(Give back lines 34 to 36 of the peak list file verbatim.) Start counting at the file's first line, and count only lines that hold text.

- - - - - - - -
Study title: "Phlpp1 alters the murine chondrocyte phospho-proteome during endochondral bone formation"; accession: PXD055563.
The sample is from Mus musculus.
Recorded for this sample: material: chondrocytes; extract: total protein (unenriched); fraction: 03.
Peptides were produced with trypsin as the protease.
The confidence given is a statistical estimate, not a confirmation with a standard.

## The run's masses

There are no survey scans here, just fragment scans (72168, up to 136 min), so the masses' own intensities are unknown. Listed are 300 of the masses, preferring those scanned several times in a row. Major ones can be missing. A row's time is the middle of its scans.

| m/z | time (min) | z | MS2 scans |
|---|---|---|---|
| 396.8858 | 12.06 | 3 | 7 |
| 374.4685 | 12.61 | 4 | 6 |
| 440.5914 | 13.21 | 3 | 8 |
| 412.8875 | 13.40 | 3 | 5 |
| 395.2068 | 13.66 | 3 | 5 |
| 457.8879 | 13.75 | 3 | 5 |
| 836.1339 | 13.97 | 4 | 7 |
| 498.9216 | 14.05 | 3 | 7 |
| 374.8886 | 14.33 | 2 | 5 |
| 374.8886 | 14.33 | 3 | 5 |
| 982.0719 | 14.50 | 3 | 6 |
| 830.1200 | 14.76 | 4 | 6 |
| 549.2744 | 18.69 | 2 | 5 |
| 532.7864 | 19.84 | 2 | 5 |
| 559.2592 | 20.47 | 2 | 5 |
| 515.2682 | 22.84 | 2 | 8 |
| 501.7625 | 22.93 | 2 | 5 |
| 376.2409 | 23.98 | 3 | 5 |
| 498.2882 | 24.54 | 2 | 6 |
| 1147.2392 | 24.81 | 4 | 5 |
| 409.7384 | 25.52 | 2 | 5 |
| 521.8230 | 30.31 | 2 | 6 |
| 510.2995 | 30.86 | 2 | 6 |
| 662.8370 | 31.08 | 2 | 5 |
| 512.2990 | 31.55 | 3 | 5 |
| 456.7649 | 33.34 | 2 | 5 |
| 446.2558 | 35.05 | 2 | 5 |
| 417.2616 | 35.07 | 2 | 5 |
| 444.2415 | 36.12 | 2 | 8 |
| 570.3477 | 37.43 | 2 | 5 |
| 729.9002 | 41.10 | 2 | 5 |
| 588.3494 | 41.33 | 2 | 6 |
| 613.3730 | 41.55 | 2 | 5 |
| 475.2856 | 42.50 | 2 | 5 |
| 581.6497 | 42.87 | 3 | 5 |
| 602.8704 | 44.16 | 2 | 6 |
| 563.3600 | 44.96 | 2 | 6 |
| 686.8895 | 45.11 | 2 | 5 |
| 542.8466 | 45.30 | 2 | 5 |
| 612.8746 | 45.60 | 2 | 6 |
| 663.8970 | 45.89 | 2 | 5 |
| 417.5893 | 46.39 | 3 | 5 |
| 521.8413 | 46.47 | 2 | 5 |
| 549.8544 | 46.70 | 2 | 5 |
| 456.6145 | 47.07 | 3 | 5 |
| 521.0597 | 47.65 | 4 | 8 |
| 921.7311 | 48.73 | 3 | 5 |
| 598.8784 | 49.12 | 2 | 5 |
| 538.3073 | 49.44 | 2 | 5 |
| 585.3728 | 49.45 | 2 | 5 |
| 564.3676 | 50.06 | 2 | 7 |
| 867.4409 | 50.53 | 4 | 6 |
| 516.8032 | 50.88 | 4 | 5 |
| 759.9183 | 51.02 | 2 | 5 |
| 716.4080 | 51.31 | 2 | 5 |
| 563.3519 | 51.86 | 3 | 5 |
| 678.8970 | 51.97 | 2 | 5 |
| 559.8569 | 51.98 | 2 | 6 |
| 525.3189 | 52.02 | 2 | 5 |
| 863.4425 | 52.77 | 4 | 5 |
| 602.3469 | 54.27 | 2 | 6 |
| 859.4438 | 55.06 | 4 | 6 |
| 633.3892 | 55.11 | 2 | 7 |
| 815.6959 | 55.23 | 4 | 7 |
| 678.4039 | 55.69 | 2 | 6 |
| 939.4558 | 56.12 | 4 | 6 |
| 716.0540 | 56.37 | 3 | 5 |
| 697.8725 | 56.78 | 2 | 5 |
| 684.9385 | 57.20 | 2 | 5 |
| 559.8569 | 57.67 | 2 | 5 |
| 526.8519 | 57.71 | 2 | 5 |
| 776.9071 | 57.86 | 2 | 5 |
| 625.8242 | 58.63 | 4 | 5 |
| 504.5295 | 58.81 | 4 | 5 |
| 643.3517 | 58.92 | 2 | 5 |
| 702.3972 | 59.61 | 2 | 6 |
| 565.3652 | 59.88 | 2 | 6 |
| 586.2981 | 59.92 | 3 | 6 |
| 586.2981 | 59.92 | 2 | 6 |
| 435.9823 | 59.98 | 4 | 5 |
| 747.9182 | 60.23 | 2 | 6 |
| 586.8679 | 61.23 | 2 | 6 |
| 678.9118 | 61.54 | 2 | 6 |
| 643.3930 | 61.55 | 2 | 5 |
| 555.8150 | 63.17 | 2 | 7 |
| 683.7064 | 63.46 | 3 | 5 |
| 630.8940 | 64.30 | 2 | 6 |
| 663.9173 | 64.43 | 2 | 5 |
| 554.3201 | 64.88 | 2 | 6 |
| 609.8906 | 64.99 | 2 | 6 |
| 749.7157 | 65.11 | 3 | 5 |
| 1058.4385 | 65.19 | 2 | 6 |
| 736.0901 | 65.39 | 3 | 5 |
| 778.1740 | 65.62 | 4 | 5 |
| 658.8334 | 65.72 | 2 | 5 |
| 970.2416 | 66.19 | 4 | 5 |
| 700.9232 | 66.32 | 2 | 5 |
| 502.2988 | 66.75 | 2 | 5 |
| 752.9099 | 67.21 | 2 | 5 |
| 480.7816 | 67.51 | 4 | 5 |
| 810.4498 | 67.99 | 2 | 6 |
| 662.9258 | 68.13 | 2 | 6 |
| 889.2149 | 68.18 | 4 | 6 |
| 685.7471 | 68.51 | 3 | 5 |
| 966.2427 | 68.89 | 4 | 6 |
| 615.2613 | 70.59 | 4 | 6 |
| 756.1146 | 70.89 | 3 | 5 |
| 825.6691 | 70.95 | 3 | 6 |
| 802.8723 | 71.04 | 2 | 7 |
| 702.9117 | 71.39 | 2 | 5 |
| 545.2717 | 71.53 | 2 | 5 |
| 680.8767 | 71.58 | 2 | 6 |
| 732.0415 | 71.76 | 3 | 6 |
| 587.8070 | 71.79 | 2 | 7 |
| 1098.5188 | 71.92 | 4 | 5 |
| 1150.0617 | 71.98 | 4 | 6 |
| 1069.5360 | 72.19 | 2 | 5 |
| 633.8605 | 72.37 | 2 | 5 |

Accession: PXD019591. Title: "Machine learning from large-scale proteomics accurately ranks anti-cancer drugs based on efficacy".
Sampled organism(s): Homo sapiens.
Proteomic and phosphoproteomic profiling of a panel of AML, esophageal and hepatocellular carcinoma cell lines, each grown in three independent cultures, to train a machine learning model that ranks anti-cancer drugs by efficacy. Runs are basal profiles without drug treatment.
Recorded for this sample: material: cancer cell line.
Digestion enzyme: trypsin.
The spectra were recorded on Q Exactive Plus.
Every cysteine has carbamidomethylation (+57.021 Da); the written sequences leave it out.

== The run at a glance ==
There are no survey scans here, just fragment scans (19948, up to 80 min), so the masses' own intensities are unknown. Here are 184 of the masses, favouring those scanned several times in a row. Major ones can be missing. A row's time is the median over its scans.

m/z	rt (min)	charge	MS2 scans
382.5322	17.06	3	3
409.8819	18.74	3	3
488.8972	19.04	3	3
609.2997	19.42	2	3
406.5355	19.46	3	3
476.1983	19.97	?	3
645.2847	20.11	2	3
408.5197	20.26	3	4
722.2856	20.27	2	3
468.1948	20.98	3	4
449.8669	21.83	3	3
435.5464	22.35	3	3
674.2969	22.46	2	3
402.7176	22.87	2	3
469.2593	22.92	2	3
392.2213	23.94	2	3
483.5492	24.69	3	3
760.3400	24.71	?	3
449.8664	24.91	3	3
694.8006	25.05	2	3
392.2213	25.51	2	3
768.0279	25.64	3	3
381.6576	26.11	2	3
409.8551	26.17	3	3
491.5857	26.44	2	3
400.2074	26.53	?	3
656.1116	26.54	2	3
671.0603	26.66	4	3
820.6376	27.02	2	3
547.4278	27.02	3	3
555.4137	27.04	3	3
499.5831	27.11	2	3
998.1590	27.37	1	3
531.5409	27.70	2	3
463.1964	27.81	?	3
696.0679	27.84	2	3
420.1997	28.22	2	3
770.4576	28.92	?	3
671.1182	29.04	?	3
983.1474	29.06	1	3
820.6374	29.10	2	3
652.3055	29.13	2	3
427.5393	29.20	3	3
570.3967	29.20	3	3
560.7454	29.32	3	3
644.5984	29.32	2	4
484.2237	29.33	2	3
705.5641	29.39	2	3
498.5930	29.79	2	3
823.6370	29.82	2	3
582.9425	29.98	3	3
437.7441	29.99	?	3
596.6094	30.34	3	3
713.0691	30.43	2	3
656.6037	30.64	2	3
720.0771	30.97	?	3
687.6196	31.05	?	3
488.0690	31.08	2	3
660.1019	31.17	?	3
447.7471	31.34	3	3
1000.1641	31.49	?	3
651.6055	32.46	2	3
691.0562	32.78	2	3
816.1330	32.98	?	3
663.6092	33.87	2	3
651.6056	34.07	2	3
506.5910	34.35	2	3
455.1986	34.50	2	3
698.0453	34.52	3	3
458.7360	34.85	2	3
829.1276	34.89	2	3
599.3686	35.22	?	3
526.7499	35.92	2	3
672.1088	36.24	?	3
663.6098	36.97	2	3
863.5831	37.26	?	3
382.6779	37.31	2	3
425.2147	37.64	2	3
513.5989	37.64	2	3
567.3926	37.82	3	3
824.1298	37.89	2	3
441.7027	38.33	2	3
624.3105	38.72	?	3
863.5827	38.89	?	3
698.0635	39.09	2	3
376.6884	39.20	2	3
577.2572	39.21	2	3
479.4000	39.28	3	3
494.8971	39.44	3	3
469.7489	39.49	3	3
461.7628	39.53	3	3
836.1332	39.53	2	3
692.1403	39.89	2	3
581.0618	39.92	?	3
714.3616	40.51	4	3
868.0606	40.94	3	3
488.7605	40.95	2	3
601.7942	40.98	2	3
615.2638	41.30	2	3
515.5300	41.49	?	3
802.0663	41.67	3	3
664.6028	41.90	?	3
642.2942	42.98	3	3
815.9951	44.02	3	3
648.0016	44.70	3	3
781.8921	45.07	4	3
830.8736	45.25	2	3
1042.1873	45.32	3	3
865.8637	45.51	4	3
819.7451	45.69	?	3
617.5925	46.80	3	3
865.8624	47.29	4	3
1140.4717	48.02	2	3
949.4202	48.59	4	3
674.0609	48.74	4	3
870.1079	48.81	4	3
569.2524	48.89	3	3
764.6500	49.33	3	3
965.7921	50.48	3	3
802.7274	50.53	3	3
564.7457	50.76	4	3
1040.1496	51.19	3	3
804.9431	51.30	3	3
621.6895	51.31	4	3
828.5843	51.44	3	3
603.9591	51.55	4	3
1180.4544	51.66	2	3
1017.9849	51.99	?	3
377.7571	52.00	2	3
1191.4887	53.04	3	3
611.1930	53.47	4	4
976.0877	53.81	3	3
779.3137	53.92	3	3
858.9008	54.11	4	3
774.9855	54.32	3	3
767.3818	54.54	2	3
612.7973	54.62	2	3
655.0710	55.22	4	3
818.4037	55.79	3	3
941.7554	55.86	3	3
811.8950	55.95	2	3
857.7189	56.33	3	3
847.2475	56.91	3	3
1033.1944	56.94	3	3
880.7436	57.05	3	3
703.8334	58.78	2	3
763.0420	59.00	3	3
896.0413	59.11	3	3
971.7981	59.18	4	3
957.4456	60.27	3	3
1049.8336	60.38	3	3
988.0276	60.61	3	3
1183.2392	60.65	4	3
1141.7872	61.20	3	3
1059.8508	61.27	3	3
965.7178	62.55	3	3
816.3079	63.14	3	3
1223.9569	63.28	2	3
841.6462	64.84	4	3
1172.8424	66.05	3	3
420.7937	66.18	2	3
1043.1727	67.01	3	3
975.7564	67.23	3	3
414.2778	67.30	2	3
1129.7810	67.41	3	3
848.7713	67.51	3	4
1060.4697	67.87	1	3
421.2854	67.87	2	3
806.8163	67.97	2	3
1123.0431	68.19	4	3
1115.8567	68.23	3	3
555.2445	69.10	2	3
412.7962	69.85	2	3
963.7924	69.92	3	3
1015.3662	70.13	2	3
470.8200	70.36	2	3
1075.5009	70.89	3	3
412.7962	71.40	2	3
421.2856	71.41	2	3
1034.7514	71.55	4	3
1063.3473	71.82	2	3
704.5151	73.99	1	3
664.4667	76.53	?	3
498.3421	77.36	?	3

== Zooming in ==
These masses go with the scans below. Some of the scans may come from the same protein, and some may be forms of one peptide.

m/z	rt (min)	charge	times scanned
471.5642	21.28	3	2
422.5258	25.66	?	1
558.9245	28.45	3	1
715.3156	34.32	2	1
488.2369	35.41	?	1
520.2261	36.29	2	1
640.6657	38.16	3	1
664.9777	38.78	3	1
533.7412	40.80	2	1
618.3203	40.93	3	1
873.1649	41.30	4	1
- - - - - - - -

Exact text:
| 512.2990 | 31.55 | 3 | 5 |
| 456.7649 | 33.34 | 2 | 5 |
| 446.2558 | 35.05 | 2 | 5 |